Many of the happiest memories of my youth take place at Quinipet. Not just during summer camps, but also just being there with my family. I learned to swim and ride a bike there. I couldn’t swear by it, but I think my brother had his first kiss there. Our summers used to be spent running around in the woods, walking along the beach, swimming in the sound, and climbing the rocks that sit at the center of the camp.
The rocks are central in most of my memories of the place. Each had a name carved into them; faith, courage, honesty, humility, and love. Quinipet is one of the places where I began to actually understand what those words really meant. The toughest of them to climb was the one named faith. There were two ways up, one along the back of the rock and required real climbing skills, and one up the front that was more doable but still hard. Part of the path up the front required you to lean on a tree. It was a strong tree, but you never did know. To my young mind, leaning against it and using it to help find the next foothold on the way up the rock had a lot of significance. Much of my understanding of faith centered on that tree and that rock. As a kid who grew up in the church, it was a practical way for me to understand what my parents were talking about in the pulpit.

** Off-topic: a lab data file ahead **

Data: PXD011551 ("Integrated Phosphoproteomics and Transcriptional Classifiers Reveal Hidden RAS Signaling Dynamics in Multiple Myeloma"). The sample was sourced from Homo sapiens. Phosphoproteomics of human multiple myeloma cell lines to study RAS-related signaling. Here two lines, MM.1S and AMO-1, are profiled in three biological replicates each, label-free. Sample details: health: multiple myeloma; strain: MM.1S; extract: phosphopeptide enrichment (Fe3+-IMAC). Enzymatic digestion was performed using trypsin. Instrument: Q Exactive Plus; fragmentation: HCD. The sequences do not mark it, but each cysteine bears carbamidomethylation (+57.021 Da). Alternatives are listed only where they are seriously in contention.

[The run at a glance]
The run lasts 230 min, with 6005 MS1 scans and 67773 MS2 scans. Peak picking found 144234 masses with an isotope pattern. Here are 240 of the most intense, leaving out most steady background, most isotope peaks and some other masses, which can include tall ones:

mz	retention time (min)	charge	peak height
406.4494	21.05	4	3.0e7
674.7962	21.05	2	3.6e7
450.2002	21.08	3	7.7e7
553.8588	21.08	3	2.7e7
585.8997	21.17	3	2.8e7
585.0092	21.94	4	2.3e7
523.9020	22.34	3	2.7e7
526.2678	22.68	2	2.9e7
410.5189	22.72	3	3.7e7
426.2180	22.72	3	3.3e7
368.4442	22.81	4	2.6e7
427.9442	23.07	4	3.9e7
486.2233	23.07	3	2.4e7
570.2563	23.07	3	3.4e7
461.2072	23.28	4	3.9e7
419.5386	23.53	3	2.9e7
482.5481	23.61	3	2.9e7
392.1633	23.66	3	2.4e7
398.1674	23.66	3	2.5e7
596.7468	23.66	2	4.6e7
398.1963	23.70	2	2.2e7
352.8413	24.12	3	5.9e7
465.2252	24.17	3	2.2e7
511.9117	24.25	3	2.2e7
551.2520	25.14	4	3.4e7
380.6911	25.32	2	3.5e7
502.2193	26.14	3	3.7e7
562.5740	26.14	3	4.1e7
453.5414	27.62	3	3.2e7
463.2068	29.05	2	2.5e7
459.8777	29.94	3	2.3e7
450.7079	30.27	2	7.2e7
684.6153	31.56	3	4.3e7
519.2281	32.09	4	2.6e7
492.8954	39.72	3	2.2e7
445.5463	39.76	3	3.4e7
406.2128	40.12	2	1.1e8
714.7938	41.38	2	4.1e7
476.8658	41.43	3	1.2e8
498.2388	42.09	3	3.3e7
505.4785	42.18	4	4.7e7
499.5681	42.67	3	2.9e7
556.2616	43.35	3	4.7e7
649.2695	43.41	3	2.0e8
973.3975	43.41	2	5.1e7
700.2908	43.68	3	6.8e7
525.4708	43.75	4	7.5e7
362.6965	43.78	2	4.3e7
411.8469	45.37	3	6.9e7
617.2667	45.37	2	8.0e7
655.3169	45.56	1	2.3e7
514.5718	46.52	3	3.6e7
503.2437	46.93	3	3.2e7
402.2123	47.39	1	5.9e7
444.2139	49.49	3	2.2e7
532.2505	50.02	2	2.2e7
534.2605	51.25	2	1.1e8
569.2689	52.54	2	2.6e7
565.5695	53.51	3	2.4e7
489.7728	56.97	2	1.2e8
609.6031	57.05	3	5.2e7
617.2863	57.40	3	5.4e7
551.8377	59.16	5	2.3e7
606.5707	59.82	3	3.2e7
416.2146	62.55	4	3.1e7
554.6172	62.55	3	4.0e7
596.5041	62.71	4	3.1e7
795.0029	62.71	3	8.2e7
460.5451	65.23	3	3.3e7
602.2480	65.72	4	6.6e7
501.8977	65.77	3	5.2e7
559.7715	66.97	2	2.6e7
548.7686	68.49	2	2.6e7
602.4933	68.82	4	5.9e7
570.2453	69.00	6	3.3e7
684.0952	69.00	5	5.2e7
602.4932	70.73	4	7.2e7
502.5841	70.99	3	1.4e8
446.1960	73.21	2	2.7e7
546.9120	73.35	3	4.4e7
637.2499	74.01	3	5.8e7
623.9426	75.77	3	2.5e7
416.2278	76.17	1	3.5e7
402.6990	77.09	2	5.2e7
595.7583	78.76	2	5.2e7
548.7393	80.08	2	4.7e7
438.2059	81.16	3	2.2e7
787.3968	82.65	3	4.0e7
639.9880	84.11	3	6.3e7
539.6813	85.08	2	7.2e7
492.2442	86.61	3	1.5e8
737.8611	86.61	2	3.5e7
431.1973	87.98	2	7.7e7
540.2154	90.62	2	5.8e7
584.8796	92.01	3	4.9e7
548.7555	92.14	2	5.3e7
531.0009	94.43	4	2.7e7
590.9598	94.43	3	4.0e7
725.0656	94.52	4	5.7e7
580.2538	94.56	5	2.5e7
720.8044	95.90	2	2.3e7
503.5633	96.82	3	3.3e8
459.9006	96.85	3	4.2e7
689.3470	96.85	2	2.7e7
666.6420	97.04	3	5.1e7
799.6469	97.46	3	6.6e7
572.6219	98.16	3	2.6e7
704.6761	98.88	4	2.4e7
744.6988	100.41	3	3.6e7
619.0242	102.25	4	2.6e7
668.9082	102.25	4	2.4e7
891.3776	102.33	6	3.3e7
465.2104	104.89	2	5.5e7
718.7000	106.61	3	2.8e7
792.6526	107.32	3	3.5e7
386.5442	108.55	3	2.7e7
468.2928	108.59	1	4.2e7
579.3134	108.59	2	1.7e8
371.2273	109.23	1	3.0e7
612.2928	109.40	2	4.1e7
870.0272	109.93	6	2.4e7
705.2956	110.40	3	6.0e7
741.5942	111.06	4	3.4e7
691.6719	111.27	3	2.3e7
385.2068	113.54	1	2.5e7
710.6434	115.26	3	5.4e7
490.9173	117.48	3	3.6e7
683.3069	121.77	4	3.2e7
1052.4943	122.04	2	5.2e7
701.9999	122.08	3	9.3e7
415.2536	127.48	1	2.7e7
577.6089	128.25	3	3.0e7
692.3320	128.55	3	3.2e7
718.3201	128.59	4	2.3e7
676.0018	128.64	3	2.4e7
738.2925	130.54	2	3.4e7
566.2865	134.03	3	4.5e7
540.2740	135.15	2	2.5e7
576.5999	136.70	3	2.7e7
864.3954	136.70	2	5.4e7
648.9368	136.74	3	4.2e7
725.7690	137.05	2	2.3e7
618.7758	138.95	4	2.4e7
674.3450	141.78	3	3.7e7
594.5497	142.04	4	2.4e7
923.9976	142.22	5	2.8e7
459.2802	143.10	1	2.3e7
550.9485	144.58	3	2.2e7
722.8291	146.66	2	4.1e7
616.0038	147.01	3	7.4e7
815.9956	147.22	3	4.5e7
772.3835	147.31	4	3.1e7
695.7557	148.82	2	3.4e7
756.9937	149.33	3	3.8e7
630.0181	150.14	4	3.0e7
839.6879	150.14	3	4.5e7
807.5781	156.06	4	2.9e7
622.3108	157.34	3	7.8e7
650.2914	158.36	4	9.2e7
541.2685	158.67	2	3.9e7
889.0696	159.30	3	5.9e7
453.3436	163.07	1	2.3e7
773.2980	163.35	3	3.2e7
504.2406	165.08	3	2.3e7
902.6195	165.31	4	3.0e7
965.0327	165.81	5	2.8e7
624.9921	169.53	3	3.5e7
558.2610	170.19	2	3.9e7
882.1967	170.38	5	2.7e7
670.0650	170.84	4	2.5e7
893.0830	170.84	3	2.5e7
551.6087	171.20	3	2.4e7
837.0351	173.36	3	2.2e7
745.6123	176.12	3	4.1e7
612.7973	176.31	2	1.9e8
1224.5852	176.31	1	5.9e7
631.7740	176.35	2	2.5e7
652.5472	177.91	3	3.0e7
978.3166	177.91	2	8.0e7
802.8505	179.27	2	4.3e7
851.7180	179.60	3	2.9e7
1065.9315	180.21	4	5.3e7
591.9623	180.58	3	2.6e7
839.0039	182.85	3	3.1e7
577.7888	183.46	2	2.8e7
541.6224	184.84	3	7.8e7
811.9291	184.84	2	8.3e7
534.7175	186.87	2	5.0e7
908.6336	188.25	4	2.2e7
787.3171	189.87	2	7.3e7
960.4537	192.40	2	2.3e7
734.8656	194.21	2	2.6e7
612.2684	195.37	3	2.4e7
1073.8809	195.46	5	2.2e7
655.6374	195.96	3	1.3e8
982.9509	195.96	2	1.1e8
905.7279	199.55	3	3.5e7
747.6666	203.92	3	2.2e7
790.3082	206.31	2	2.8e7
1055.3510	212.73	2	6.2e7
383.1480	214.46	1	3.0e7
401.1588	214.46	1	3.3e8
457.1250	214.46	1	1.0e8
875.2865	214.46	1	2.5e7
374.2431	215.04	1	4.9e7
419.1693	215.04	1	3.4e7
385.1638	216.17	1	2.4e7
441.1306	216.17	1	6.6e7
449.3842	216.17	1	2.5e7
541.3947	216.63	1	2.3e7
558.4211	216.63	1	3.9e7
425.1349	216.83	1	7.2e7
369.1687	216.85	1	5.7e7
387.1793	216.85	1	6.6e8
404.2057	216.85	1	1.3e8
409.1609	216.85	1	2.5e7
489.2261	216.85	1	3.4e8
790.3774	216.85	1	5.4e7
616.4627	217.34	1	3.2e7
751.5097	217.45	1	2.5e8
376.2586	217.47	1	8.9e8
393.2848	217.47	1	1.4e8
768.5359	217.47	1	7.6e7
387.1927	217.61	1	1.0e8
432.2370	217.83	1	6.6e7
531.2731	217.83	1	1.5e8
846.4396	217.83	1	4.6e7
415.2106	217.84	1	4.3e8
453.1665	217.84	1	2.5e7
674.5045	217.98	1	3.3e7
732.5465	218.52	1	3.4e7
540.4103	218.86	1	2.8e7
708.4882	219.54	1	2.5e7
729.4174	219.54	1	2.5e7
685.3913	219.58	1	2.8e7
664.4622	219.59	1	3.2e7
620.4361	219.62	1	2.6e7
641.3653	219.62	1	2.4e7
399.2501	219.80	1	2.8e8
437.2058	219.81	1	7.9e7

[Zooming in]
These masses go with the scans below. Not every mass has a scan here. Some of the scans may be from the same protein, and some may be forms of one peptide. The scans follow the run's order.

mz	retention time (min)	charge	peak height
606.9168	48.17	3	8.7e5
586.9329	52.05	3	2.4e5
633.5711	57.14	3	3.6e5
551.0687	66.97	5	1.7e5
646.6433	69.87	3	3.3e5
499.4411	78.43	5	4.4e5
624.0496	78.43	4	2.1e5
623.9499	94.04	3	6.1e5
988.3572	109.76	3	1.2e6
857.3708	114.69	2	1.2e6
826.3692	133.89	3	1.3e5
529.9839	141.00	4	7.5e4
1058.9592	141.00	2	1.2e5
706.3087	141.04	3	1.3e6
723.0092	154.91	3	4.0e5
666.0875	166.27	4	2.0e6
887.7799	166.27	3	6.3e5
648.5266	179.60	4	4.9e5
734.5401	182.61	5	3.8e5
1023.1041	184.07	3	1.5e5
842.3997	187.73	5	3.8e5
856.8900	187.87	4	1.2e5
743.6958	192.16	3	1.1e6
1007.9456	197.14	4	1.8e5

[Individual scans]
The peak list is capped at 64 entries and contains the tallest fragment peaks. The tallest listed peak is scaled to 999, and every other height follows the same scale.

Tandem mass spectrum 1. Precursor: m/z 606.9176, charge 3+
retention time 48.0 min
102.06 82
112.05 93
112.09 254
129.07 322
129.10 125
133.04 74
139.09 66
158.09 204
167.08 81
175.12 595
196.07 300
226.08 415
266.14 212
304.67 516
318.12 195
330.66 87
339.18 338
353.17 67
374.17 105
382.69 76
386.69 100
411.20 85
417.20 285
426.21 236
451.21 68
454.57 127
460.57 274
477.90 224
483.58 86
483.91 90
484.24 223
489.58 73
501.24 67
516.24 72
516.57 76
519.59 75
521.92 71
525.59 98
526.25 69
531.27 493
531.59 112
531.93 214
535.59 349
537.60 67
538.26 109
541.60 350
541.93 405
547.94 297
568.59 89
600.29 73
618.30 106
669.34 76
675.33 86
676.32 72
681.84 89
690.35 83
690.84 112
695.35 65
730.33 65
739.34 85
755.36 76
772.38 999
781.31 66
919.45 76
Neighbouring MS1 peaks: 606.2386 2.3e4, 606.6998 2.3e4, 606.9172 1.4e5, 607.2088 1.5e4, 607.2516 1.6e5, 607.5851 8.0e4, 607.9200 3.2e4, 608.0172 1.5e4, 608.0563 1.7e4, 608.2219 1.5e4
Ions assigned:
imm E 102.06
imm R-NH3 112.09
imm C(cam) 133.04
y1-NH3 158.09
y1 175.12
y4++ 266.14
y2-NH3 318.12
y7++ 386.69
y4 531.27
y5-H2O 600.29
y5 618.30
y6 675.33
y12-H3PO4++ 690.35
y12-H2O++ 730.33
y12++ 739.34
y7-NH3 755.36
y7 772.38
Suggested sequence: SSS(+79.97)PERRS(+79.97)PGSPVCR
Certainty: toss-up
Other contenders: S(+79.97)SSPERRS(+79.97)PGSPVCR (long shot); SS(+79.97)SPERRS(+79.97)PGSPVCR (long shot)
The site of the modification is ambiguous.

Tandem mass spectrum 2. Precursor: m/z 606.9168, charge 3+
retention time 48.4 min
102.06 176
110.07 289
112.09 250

Quinipet is a beautiful and peaceful place, as is most of Shelter Island. To get there you take a ferry from the town of Greenport. To this day I love ferry rides, and that Shelter Island Ferry is a big reason why. It was always the last part of what was a long drive up from Connecticut, across the whole length of Long Island. It’s all winery’s now, but back then it was potato fields. The smell of farms often brings me back to those long drives.
This particular trip back to the Island was for a reunion. Many of the folks who grew up at the camp and were part of the group of folks that made it such a special place were coming back for a weekend. We’d be staying in the various cabins, eating in the dining hall, and helping get the camp ready for the summer. The three of us were meeting up in the town of Greenport to stay the night, before heading over the ferry the next morning. It was the first time we’d all been together in a while, and certainly the first time we’d been together near Quinipet in decades.